Sunday, 1 March 2015

Russian Aggression v Western Self Righteousness

I remember playing Cowboys and Indians when I was little. There was never any doubt about who were the goodies and who were the baddies. The Indians were obviously bad. There wore war paint, made scary seagull noises and scalped people. The cowboys on the other hand were the good guys. How could John Wayne or Errol Flynn be anything else? They normally died heroic deaths protecting the the land that they loved. Even a simplistic study of history reveals this as the myth that it was. In fact it was the opposite. It was nothing short of genocide. As Martin Luther King once said –

‘We are perhaps the only nation which tried as a matter of national policy to wipe out its indigenous population. Moreover, we elevated that tragic experience into a noble crusade.’

This has been part of a western self-righteousness that has never gone away. How I loved watching Zulu when I was 10!

I think we are kidding ourselves if we think that this self righteousness has gone away. In fact it has informed foreign policy for much of my life. I think we need to be conscious of this when judging recent actions of President Putin. This is not in any way to defend his aggression. He has clearly exploited unrest in the Ukraine to promote expansionism. The annexing of Crimea was nothing short of good old fashioned imperialism. Nobody seriously doubts that he is behind the rebel forces in Eastern Ukraine and there are now serious questions about the recent killing of a political opponent –

So many in the west are genuinely concerned that we are heading towards another cold war. But we should be equally concerned about our own self righteousness. The American writer and academic, Noam Chomsky was recently interviewed on Channel 4 news. He reminded us that we need to understand the extent of Russian insecurity. Ukraine borders Russia. They have been drawing closer and closer to the West. On several occasions in the last few years there have been suggestions that the Ukraine might become part of NATO.

We can dismiss this by asking what Russia has to fear in the 21st Century. But in 1983 the USA invaded the former British Colony of Grenada following a left wing coup. American troops ‘arrested’ a number of Cubans and Russians. This was a rare occasion when Margaret Thatcher openly criticised Ronald Reagan. America was not afraid to be aggressive when its interests were threatened.

We could also mention the Cuban Missile crisis or the earlier, disastrous, efforts by Britain and France to gain control of the Suez Canal by force.  Other countries like Iraq, Afghanistan and Libya come to mind. We moved in as the good guys and left them in a state of chaos out of which have grown extremist groups like Islamic State.

Noam Chomsky asked a significant question – what would the USA have done in the 1980s if Mexico had declared an interest in joining the Warsaw Pact??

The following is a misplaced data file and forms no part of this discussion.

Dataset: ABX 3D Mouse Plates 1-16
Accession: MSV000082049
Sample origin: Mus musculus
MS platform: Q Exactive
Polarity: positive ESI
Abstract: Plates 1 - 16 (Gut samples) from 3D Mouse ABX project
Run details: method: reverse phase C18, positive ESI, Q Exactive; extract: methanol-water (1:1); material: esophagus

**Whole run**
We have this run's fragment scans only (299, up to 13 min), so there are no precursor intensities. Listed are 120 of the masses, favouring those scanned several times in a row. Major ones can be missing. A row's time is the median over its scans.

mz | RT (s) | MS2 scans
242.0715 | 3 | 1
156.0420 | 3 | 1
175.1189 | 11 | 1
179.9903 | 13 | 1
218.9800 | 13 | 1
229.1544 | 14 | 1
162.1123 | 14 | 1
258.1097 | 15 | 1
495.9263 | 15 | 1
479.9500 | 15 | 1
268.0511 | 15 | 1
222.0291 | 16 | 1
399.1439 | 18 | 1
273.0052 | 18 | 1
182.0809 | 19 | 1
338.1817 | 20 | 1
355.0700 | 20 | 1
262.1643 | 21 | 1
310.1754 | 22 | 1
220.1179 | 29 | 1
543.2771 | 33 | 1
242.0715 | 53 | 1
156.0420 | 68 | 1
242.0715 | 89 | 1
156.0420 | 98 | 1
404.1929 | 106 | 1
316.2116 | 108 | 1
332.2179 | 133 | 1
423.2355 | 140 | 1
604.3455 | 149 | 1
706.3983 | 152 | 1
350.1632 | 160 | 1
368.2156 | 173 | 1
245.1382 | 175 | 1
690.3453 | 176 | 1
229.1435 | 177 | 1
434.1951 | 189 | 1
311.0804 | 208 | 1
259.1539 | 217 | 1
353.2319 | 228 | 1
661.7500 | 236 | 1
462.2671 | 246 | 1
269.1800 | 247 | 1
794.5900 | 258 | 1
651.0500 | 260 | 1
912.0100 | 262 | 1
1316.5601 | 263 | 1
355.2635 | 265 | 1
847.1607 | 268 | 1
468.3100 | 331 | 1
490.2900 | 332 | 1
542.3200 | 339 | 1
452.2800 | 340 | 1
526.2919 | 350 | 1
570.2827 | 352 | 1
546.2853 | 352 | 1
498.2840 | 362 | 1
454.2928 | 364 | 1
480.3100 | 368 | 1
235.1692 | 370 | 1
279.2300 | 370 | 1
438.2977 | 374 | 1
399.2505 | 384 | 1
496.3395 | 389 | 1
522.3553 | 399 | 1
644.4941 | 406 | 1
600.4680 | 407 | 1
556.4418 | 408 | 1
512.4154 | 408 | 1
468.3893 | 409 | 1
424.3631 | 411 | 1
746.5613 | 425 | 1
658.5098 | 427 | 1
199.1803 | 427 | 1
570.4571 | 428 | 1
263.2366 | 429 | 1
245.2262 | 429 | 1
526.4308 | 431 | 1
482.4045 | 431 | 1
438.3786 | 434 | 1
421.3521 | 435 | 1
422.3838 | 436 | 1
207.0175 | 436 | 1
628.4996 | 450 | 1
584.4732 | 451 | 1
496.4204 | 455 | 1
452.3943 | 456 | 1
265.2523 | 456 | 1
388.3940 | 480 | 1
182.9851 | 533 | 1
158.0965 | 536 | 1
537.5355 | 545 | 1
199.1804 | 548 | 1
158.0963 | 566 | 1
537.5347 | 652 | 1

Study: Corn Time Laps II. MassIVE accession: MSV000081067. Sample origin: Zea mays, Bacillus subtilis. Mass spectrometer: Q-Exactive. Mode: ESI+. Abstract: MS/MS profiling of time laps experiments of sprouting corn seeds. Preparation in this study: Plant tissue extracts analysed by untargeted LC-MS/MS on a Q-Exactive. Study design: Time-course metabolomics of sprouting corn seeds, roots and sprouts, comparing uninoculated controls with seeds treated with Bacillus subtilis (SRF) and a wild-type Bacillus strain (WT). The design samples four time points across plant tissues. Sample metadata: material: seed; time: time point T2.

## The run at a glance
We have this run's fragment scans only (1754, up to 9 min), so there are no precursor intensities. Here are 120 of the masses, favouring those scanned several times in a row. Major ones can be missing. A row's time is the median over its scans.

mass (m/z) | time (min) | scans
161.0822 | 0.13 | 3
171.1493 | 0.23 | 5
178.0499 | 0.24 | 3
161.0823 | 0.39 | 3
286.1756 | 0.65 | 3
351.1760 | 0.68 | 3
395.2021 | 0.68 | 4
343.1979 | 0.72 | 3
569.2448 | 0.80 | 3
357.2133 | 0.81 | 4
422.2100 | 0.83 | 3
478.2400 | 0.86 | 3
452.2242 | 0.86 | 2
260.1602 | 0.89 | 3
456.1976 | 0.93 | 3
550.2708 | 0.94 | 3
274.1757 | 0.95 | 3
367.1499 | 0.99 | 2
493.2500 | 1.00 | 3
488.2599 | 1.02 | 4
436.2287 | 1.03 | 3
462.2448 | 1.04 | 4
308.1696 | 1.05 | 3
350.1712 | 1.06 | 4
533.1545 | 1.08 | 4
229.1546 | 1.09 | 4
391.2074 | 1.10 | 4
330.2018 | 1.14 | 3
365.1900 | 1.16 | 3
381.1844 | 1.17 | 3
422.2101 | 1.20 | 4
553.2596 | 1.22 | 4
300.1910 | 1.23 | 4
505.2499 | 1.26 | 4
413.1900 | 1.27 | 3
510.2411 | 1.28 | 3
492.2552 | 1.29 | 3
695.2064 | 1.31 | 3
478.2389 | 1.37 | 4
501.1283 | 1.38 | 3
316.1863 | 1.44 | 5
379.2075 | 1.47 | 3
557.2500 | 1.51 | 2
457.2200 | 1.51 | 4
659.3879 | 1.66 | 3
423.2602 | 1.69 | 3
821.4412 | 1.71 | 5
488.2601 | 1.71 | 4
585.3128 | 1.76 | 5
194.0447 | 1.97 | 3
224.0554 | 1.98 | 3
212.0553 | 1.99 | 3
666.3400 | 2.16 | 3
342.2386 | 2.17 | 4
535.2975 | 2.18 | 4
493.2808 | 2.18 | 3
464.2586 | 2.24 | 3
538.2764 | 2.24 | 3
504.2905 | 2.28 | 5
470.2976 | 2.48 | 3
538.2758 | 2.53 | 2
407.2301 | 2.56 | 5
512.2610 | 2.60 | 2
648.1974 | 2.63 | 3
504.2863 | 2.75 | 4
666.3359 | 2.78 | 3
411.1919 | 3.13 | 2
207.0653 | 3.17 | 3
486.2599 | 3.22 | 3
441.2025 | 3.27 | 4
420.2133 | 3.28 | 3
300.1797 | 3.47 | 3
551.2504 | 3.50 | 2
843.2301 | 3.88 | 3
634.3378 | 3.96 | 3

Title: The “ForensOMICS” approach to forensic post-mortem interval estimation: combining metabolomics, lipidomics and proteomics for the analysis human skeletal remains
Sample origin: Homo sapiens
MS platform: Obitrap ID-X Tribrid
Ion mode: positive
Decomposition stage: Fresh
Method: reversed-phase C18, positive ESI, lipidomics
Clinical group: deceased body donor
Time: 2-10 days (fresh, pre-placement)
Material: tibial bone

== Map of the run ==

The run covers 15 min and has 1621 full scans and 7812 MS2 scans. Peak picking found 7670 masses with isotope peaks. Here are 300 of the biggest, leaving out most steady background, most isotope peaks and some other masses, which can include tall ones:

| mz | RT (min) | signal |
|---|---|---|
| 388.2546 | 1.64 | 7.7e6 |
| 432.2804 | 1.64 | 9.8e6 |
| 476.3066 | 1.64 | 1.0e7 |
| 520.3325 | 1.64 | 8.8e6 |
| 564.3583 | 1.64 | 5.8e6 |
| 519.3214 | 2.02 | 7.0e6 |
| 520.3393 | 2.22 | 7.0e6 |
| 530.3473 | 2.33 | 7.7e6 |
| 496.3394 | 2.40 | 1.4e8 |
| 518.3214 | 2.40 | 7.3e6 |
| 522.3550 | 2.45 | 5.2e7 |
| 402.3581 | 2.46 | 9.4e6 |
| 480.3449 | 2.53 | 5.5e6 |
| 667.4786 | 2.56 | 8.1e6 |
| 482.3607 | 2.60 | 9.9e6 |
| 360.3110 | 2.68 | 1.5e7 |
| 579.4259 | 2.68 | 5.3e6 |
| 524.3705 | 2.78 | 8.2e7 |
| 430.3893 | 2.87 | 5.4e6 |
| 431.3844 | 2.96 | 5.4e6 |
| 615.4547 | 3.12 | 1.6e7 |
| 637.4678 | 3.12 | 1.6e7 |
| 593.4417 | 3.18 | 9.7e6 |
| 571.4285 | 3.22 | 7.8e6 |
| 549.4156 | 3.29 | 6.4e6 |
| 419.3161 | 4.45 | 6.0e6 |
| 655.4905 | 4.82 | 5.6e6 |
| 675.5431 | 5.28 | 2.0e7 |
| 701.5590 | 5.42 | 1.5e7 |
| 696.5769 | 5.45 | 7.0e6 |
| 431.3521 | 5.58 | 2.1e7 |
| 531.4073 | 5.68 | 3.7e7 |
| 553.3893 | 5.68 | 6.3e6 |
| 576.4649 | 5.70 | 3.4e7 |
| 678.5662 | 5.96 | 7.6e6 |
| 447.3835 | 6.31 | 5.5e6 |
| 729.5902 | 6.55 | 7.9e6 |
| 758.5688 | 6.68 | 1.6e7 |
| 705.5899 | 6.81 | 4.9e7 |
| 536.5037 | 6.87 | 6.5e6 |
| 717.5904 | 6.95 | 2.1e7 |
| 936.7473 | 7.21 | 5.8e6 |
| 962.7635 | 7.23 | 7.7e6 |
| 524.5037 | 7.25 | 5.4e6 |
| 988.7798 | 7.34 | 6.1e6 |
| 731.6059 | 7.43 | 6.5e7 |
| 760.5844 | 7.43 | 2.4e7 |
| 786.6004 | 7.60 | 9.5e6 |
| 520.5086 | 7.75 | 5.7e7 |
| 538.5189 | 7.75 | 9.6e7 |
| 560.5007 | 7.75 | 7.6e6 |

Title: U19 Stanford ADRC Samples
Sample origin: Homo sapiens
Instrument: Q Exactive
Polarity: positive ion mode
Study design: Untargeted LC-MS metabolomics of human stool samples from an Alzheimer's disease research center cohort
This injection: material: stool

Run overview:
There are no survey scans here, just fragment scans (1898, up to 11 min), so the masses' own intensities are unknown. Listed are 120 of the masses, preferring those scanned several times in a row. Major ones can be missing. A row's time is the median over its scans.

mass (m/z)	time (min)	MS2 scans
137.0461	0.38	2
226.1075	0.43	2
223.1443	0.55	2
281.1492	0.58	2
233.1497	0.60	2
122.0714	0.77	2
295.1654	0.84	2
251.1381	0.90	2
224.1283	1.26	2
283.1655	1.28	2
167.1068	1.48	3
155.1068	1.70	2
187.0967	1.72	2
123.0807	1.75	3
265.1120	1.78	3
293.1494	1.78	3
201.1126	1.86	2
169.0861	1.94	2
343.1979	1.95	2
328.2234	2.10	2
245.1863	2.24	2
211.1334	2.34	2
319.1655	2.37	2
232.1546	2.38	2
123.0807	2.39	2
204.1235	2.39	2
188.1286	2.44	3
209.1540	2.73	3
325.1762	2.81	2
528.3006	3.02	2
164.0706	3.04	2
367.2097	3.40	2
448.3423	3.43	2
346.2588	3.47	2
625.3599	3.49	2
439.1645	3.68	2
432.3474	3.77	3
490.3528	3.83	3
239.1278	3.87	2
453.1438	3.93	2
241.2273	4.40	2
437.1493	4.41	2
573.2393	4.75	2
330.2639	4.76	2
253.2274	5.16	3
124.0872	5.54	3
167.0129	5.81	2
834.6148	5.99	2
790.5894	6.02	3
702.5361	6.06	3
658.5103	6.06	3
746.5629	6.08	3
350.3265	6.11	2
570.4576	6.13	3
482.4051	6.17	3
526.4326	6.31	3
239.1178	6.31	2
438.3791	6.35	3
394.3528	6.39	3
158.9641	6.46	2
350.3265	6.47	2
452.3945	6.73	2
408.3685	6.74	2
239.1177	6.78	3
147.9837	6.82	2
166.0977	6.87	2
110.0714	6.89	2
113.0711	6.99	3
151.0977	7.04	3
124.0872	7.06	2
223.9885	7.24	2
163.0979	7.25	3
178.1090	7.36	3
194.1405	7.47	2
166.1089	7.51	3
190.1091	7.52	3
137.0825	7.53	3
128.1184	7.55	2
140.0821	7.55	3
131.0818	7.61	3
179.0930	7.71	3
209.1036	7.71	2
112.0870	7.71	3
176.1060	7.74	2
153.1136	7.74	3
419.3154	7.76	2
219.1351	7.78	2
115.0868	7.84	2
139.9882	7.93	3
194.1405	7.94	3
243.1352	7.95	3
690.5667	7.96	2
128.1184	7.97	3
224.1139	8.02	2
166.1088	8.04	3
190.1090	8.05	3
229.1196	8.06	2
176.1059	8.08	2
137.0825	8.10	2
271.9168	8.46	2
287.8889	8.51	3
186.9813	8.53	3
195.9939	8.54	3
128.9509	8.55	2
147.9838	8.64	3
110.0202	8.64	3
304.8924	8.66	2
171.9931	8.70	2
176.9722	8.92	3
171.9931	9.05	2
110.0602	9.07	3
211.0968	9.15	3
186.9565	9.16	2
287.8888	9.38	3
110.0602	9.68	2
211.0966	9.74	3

None of this justifies Russia’s recent behaviour. But her mistrust of the west has some logical basis.

Whilst the west is right to be concerned it needs to examine the many logs in its own eyes…hmm where does that come from?

The great Stephen Hawking has recently commented that scientific disasters are far less likely to destroy the world than aggression.

Food for thought?




Sunday, 19 October 2014

Raining burning sulphur and inclusive marriage

I have had two discussions about inclusive marriage on Facebook recently. 

One was a very balanced debate with a former vicar who clearly read the bible very differently from me. Despite our differences it was a respectful exchange of views. The other was less pleasant. One contributor simply said that I was wrong and that they would pray for my enlightenment – possibly the ultimate evangelical put down!

But what was interesting was that on both occasions reference was made to Sodom and Gomorrah as an example of the ‘sin’ of homosexuality. I have recently re-read Genesis 19 in some detail. To be honest it was a bit of a surprise.

We all know the plot. Two angels visit Sodom and are welcomed by Lot. A gang gathers at the house demanding that the angels are brought out – ‘so that we can have sex with them..’ This is shocking behaviour, only matched by Lot’s offer to the gang that they take his virgin daughters instead. We are all familiar with the destruction of the cities as they face God’s judgement. The argument seems to be that the actions of the men of Sodom are the same as those who are gay in the 21st Century; therefore they should not be allowed to marry.

Now there are a few obvious flaws with this. It places more emphasis on the same sex issue more obvious crime of ‘gang rape’. The intended victims were not, of course, human men at all. But let’s leave all that aside for a minute and look at the story in detail.

The first thing to note is that the angels were there to destroy the cities in any event. They tell Lot in verse 13 that they have been sent to destroy them. So they were going to get the burning sulphur treatment anyway. In fact if you go back and read chapter 18 you see that Abraham is told about the grievous sin of Sodom and Gomorrah.

So there must another reason beyond the actions of the mob. I suppose the obvious response is that this was just one episode and if this is how they lived, then they deserved all they got. But there is nothing in the story to suggest that this was the main problem.